||The Bay Islands are a group of small islands off the coast of Honduras, comprised
of three larger islands - Roatan, Utila and Guanaja - and several dozen cays. Due
to the Islands’ Caribbean feel and inexpensive cost they have become a popular tourist
destination for thrifty travelers and are a frequent stop for SCUBA diving enthusiasts.
Major threats in the region are the destruction of natural coastal habitats by increasing
coastal population and tourism developments and increased sedimentation due to extensive
use of watersheds and inland deforestation. In particular, Utila has become known
as one of the best diving sites in the world, placing further pressure on the island’s
fragile marine and terrestrial ecosystems. Declines in island species such as the
endemic iguana Ctenosaura bakeri have been documented, along with damaged coral reefs
from various activities, mangrove deforestation, decreasing coral cover and noted
fish declines for several fish species. This last fact may be particularly important
given the large fishing community that has existed on the island for decades.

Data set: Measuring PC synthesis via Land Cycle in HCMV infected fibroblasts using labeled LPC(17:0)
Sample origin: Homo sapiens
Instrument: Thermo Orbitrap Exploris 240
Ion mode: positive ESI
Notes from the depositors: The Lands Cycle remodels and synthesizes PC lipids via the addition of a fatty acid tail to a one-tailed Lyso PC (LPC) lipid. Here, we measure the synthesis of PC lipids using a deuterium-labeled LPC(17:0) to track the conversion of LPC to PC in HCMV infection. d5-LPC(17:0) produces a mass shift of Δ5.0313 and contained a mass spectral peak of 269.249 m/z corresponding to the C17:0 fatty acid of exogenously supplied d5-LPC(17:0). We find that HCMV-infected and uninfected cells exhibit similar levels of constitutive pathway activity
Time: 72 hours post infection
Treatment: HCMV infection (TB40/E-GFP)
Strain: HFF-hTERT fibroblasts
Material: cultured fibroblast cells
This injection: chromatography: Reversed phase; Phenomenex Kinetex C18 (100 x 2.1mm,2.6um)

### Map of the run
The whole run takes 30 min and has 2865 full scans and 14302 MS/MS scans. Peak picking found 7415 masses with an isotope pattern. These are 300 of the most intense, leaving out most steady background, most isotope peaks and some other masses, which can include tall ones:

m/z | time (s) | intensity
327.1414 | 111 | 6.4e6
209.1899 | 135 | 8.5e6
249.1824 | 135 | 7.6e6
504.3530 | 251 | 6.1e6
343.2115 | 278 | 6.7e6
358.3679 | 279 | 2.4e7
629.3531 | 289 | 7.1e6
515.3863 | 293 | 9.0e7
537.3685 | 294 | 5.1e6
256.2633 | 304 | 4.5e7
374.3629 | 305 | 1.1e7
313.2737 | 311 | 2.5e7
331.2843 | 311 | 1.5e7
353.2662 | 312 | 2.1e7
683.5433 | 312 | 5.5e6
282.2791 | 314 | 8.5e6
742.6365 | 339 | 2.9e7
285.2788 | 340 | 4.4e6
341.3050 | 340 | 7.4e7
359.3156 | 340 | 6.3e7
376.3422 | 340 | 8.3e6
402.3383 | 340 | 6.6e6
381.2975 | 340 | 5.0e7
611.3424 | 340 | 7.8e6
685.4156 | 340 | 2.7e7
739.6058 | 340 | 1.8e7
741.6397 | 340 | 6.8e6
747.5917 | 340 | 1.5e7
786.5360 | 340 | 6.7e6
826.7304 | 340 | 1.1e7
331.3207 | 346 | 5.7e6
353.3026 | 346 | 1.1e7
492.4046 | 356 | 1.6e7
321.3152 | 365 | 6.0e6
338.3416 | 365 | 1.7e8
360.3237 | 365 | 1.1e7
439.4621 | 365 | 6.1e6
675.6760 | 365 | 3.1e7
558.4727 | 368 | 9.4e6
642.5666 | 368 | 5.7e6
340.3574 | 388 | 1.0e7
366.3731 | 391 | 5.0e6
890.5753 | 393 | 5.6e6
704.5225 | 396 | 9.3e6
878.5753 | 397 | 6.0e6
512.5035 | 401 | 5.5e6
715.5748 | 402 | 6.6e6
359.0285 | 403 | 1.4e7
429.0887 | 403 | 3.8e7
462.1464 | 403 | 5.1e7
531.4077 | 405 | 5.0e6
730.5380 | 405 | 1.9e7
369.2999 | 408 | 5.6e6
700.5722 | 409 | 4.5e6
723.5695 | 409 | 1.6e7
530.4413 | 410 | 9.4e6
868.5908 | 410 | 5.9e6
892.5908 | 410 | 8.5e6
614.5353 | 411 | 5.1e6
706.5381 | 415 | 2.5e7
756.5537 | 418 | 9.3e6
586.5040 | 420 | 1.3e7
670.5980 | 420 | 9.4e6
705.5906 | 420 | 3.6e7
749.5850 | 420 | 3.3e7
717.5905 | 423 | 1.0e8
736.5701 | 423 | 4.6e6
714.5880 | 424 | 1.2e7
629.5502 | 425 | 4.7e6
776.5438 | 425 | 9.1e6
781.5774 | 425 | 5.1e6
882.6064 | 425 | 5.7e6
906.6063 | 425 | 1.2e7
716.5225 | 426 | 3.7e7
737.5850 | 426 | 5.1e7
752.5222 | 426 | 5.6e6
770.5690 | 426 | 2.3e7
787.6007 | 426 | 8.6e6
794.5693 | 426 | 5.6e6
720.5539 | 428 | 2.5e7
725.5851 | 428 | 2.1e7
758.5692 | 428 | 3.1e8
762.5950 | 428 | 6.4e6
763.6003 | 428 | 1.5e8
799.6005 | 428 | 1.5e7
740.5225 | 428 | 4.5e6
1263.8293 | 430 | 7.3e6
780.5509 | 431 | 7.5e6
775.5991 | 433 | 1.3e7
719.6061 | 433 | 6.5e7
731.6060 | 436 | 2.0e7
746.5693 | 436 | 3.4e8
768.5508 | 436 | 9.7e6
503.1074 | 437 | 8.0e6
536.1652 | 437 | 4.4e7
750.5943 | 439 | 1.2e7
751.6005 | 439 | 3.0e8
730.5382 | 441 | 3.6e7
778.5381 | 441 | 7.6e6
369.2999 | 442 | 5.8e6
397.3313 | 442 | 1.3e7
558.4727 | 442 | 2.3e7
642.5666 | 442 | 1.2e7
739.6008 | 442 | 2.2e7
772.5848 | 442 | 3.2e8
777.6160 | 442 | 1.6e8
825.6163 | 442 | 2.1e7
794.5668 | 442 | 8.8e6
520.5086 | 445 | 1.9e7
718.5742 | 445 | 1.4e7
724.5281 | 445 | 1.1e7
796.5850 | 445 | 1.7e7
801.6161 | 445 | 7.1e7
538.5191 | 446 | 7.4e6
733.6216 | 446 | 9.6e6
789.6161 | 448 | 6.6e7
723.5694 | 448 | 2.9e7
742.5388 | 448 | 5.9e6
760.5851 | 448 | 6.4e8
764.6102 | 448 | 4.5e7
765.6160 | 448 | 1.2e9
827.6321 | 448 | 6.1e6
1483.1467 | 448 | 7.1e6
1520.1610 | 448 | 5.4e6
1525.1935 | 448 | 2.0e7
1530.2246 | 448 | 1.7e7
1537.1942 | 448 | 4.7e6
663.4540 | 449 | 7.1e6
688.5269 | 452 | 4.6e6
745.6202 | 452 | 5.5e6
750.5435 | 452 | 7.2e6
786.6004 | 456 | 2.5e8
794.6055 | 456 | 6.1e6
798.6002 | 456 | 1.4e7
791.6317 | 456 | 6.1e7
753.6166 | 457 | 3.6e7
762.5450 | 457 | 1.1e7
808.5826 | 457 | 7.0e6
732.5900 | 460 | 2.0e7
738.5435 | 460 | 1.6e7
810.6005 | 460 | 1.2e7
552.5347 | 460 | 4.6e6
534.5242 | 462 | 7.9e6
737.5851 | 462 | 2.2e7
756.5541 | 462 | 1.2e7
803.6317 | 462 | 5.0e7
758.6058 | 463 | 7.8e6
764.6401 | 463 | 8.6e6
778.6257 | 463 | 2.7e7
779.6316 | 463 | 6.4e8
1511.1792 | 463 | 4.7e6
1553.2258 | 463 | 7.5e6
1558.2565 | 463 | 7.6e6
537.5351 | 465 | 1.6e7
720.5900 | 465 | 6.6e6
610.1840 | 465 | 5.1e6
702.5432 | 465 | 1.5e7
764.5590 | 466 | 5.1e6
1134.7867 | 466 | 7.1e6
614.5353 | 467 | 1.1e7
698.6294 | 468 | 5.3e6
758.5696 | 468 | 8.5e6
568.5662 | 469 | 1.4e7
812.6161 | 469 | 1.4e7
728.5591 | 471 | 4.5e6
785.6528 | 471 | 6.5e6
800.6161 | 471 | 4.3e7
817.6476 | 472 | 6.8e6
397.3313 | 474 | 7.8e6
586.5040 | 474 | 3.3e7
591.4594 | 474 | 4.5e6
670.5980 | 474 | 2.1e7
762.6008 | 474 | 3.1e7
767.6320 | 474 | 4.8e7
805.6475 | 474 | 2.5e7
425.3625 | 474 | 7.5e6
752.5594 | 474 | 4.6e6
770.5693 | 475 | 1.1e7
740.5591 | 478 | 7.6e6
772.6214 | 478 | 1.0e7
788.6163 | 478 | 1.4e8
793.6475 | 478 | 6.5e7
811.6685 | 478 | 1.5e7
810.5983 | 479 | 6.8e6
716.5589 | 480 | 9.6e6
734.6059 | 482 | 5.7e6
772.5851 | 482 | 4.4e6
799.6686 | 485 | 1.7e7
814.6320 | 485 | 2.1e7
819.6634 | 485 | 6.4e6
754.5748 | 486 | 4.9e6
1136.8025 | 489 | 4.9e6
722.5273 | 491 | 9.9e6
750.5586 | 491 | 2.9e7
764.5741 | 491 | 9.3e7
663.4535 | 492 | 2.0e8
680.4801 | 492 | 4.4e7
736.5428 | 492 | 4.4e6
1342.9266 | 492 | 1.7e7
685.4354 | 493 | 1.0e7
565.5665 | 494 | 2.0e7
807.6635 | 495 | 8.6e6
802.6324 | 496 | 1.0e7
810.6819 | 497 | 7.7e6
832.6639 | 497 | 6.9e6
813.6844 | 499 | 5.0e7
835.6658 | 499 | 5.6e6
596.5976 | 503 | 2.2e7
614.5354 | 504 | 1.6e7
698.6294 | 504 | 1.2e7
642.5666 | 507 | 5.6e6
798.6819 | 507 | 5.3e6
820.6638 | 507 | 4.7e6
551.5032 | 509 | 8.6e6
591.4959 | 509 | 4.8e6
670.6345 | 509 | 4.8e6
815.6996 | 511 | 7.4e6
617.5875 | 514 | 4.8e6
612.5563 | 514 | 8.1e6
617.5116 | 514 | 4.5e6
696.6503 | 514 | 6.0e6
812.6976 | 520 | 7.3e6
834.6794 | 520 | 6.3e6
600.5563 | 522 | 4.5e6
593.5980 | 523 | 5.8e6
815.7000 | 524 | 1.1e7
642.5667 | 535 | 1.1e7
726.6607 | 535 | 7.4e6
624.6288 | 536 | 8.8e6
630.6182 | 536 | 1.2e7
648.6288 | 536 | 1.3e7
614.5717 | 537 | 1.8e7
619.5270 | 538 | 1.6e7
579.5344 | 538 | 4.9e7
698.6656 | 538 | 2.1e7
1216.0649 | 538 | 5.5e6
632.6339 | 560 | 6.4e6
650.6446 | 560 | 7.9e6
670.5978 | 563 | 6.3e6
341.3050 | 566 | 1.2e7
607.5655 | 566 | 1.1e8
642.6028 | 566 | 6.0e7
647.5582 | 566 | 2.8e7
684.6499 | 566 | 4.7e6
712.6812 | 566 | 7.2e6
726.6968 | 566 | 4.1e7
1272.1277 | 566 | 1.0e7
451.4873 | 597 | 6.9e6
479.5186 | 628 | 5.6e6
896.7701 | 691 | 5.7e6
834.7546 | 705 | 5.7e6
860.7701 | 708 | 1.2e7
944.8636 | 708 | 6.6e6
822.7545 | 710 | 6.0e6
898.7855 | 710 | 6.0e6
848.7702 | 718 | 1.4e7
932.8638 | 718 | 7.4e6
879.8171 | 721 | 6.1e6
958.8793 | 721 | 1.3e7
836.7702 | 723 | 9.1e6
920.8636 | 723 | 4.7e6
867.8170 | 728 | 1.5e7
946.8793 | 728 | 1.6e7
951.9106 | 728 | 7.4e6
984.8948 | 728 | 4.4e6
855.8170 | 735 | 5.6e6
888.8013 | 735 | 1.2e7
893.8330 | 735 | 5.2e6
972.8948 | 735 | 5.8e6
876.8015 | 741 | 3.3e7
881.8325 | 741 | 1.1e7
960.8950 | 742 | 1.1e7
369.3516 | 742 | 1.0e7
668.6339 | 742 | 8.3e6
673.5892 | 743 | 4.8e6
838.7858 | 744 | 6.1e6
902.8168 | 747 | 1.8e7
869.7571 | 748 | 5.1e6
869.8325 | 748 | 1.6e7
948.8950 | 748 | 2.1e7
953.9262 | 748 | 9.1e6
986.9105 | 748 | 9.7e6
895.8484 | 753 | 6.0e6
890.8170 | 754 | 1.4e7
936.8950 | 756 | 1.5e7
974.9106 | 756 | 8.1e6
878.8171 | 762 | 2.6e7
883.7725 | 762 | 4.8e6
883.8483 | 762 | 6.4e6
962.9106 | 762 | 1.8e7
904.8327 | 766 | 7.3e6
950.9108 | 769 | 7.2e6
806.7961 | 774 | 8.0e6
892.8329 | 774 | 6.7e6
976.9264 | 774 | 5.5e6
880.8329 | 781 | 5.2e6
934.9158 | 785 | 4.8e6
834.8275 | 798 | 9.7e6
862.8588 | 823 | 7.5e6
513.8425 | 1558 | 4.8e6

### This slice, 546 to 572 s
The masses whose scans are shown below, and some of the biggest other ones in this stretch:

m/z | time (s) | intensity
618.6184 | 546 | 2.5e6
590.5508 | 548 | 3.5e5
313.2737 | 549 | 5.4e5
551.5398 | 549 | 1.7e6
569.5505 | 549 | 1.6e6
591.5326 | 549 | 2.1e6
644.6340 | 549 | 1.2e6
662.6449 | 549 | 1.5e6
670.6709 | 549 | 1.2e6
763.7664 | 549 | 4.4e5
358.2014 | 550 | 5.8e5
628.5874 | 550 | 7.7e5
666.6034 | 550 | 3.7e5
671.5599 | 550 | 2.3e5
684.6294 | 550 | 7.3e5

Despite Utila’s small size, its roughly 8000 residents are a mix of generational
Utilians, mainland Hondurans, and Ex-patriates who come from extremely diverse backgrounds,
thus often making attempts to engage the community in environmental conservation difficult.
In an effort to understand the environmental knowledge, attitudes and behaviors of
Utila’s three main populations, an environmental survey was conducted in the summer
of 2010. Results from the survey indicate that the majority of islanders recognize
and are concerned with the decreasing health of the island’s ecosystems and resources.
It was also found that though most individuals were aware of the island’s various
environmental regulations, they recognize that the majority of people do not follow
them, and that this is particularly true for fishing regulations. This finding and
firsthand experiences led to an in depth look at the Honduran Fisheries Law and subsequent
regulations related to the law. This paper presents the findings from the survey and
also explores the possibility of using a community based environmental management
approach to protect the island’s resources and monitor local fishing practices.